There are several excellent advocates in your state. I would suggest you gather your dispute letters to Trans Union, along with each of their responses and consult with one of them. Go to www.naca.net for a list of seasoned professionals in your area. Most advocates will provide an initial consultation without cost or obligation.
In short, if Trans Union has continued to report false and derogatory information after a valid dispute by you, you may be entitled to damages under the FCRA. Good luck to you!
NOTE: This Answer does not constitute legal advice. Every case is fact specific. To render a legal opinion, an attorney must engage in a consultation with a prospective client and review any pertinent documents. This communication does not create an attorney-client relationship with Attorney Amy L. Wells or WELLS LAW OFFICE, INC.
Sounds odd. Generally credit reports should reflect accurate information. Whether this rises to the level of a violation would be based upon reviewing your specific situation. The previous author gave you a great link and I would urge you to look into that.
By responding to your question I do not intend to create, nor does it create an ongoing duty to respond to questions or an attorney-client relationship. My response is intended to be only my educated opinion and it should not be relied upon as legal advice. My response is based upon the facts provided and to the extent additional or different facts exist, my response might be different. I am an attorney is licensed to practice law only in Florida. To the extent that I am responding to a question posed by an individual in a different state, my response is being given to generally respond and the questioner is ALWAYS advised to consult a local attorney for a more specific and definitive answer to the question posed.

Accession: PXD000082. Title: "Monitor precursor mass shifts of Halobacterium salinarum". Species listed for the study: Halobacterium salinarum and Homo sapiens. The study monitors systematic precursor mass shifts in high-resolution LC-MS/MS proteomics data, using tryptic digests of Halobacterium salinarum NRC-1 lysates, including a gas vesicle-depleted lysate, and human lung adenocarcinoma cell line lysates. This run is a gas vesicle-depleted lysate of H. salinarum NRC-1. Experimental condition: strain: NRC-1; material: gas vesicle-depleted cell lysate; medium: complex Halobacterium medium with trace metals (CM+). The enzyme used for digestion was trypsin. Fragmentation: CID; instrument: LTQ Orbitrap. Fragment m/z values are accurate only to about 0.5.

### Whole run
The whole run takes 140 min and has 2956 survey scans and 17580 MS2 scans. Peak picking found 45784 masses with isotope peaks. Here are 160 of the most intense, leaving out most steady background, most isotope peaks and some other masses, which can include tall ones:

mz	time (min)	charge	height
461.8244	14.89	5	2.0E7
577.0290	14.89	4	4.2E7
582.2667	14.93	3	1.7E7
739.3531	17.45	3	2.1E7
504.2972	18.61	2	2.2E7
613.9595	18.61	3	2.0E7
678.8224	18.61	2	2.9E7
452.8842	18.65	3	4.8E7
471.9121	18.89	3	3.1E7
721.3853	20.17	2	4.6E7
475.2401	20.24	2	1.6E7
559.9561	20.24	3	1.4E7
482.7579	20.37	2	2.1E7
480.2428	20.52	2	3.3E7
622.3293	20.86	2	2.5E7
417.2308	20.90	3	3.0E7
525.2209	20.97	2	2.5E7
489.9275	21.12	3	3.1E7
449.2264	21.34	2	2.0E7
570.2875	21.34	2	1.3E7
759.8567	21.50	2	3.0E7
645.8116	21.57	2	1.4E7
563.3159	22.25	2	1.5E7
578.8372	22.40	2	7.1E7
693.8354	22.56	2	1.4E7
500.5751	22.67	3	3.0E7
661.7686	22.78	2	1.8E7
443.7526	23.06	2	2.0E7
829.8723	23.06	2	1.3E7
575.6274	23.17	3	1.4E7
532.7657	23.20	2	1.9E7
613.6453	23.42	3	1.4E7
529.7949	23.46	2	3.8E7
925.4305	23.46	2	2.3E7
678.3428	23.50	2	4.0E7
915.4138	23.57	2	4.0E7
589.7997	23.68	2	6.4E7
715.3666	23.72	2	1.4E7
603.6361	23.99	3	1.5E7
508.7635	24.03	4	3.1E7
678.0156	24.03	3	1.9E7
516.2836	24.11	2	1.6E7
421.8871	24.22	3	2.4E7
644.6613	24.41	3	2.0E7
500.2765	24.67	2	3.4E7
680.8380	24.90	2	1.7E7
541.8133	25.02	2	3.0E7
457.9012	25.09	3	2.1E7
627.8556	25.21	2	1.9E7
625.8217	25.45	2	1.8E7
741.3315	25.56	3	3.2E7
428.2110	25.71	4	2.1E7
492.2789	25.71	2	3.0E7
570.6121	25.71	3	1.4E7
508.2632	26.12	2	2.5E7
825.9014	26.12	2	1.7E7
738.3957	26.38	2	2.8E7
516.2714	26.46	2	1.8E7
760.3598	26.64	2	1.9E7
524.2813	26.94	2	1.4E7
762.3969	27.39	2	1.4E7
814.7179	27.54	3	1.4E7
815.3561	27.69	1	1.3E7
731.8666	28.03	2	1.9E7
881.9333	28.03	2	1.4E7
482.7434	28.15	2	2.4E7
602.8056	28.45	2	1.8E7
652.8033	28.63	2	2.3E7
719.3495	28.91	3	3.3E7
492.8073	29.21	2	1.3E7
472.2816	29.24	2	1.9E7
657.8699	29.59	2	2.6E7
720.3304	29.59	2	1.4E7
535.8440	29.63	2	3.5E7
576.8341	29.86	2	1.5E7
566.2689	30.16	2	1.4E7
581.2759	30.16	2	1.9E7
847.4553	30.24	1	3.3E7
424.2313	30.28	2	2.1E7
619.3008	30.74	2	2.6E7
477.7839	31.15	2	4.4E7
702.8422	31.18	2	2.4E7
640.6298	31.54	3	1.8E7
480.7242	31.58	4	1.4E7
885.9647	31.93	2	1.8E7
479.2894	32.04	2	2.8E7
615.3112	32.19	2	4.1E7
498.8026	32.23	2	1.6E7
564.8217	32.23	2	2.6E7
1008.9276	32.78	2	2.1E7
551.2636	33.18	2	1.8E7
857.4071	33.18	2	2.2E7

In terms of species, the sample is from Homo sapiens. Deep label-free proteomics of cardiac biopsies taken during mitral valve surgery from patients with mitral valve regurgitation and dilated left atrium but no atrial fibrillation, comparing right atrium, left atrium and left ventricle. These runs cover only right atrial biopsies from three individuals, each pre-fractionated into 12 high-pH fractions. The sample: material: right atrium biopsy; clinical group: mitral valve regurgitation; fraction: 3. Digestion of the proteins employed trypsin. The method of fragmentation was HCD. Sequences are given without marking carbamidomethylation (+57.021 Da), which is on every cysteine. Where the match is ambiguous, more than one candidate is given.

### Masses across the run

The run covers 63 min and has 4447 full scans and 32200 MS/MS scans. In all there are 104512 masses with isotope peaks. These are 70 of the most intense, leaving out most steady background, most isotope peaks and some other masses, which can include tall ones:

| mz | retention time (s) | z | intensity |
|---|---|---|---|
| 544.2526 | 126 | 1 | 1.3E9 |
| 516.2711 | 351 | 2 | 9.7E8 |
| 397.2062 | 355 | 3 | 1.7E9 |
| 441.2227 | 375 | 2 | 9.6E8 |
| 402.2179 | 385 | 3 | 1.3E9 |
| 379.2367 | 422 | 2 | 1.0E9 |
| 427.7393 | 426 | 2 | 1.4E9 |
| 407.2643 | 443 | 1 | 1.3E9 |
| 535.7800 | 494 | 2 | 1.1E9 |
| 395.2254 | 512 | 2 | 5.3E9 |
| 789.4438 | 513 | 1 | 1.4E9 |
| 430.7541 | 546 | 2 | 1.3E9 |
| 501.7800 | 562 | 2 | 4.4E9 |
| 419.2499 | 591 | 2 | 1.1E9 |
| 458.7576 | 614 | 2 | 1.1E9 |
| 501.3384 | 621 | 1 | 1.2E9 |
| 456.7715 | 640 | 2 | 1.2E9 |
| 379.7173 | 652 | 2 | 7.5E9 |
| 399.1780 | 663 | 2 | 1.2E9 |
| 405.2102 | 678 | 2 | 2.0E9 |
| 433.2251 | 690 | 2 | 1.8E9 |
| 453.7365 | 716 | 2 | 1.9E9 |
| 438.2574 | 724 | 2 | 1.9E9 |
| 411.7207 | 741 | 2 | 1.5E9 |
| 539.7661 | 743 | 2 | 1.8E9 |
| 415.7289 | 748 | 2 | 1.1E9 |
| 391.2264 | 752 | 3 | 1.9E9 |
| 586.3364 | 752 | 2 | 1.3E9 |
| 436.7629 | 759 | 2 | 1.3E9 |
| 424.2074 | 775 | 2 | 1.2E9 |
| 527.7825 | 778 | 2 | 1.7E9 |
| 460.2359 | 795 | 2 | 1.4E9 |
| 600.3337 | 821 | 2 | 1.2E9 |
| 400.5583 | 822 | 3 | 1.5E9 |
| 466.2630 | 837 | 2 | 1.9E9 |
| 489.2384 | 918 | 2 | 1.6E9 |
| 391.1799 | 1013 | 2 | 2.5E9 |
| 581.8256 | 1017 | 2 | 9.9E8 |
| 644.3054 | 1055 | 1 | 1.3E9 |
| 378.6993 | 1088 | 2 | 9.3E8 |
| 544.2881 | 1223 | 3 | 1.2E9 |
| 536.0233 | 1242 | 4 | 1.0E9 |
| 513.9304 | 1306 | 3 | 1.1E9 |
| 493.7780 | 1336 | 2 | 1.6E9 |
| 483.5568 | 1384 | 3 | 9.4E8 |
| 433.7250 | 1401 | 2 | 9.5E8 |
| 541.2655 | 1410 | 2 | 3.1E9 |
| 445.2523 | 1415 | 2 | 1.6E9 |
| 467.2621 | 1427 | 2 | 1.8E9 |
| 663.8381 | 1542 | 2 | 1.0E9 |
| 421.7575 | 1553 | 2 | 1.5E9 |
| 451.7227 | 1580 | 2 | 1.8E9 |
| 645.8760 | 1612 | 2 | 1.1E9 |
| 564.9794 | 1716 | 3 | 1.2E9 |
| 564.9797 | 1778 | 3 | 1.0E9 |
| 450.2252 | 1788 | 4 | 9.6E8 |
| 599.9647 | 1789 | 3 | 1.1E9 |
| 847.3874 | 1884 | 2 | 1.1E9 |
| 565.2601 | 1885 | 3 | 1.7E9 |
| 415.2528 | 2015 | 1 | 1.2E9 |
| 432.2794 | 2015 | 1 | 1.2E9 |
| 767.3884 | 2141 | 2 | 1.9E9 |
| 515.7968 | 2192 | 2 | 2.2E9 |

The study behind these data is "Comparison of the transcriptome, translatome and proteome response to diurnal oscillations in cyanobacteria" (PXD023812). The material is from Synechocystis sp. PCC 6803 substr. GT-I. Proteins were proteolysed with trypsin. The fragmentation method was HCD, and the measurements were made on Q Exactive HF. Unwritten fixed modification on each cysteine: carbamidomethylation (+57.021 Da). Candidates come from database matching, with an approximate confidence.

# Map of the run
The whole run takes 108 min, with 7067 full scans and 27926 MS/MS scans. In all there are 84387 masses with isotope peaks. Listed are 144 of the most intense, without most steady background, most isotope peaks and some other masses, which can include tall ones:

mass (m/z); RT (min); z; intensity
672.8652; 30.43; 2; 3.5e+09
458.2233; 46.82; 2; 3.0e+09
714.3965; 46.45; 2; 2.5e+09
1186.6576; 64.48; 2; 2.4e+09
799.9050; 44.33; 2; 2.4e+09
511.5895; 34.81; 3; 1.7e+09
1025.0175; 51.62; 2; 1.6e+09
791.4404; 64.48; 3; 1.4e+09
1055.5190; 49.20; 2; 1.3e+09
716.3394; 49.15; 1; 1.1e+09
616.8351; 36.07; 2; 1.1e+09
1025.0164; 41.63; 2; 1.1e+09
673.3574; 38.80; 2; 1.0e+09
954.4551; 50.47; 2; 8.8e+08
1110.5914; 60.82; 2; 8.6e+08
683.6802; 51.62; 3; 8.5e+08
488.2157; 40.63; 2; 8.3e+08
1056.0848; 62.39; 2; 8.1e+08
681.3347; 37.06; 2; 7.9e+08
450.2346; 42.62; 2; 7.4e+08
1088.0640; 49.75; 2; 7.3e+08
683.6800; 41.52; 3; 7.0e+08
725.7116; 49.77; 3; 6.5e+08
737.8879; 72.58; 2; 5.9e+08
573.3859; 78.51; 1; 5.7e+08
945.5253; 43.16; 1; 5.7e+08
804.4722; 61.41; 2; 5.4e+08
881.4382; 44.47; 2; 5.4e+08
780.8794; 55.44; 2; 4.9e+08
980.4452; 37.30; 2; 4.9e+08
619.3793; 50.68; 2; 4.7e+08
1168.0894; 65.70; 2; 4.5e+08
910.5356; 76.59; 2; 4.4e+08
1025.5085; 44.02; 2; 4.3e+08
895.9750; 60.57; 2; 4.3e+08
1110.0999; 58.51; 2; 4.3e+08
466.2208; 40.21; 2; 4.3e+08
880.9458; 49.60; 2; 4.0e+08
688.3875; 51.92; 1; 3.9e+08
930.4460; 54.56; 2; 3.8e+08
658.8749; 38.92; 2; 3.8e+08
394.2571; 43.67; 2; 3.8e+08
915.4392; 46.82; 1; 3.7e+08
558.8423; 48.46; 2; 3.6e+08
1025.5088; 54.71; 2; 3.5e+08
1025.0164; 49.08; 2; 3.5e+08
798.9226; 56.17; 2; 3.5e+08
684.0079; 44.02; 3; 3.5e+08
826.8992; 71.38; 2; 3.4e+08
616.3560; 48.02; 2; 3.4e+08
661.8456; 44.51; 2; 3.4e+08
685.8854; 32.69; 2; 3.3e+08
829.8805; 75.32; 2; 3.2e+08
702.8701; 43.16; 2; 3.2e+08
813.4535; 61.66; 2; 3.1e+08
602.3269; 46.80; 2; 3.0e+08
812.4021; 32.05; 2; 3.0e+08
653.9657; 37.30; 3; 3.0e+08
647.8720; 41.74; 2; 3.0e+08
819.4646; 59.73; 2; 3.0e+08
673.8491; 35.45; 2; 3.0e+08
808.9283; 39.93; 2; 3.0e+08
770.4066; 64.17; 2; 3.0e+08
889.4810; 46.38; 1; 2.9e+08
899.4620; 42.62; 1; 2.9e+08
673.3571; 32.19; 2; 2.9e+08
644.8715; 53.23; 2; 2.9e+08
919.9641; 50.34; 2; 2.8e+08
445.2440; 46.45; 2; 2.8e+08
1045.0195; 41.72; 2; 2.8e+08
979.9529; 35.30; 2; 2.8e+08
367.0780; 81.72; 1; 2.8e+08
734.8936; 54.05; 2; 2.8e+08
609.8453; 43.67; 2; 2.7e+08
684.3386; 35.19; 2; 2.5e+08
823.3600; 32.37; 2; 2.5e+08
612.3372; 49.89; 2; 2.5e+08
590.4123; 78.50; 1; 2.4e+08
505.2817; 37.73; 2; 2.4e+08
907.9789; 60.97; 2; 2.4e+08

If the report was verified at a date, and if that date is accurate, and there is no incorrect information reported, the report appears accurate, although possibly incomplete, in my opinion.
Reporting and complaints about reporting under the fair credit reporting laws, are geared more to removing inaccurate or untimely information, rather than loading up all available details and information.
You can attempt to add additional information, by objecting to the report as stated, and adding your own written explanation or statement, generally limited to 100 words or so.
General legal advice is offered for educational purposes only. A consultation with a qualified attorney is required to determine specific legal advice as to your situation and applicable law. We are a debt relief agency and we help people file for relief under the bankruptcy laws.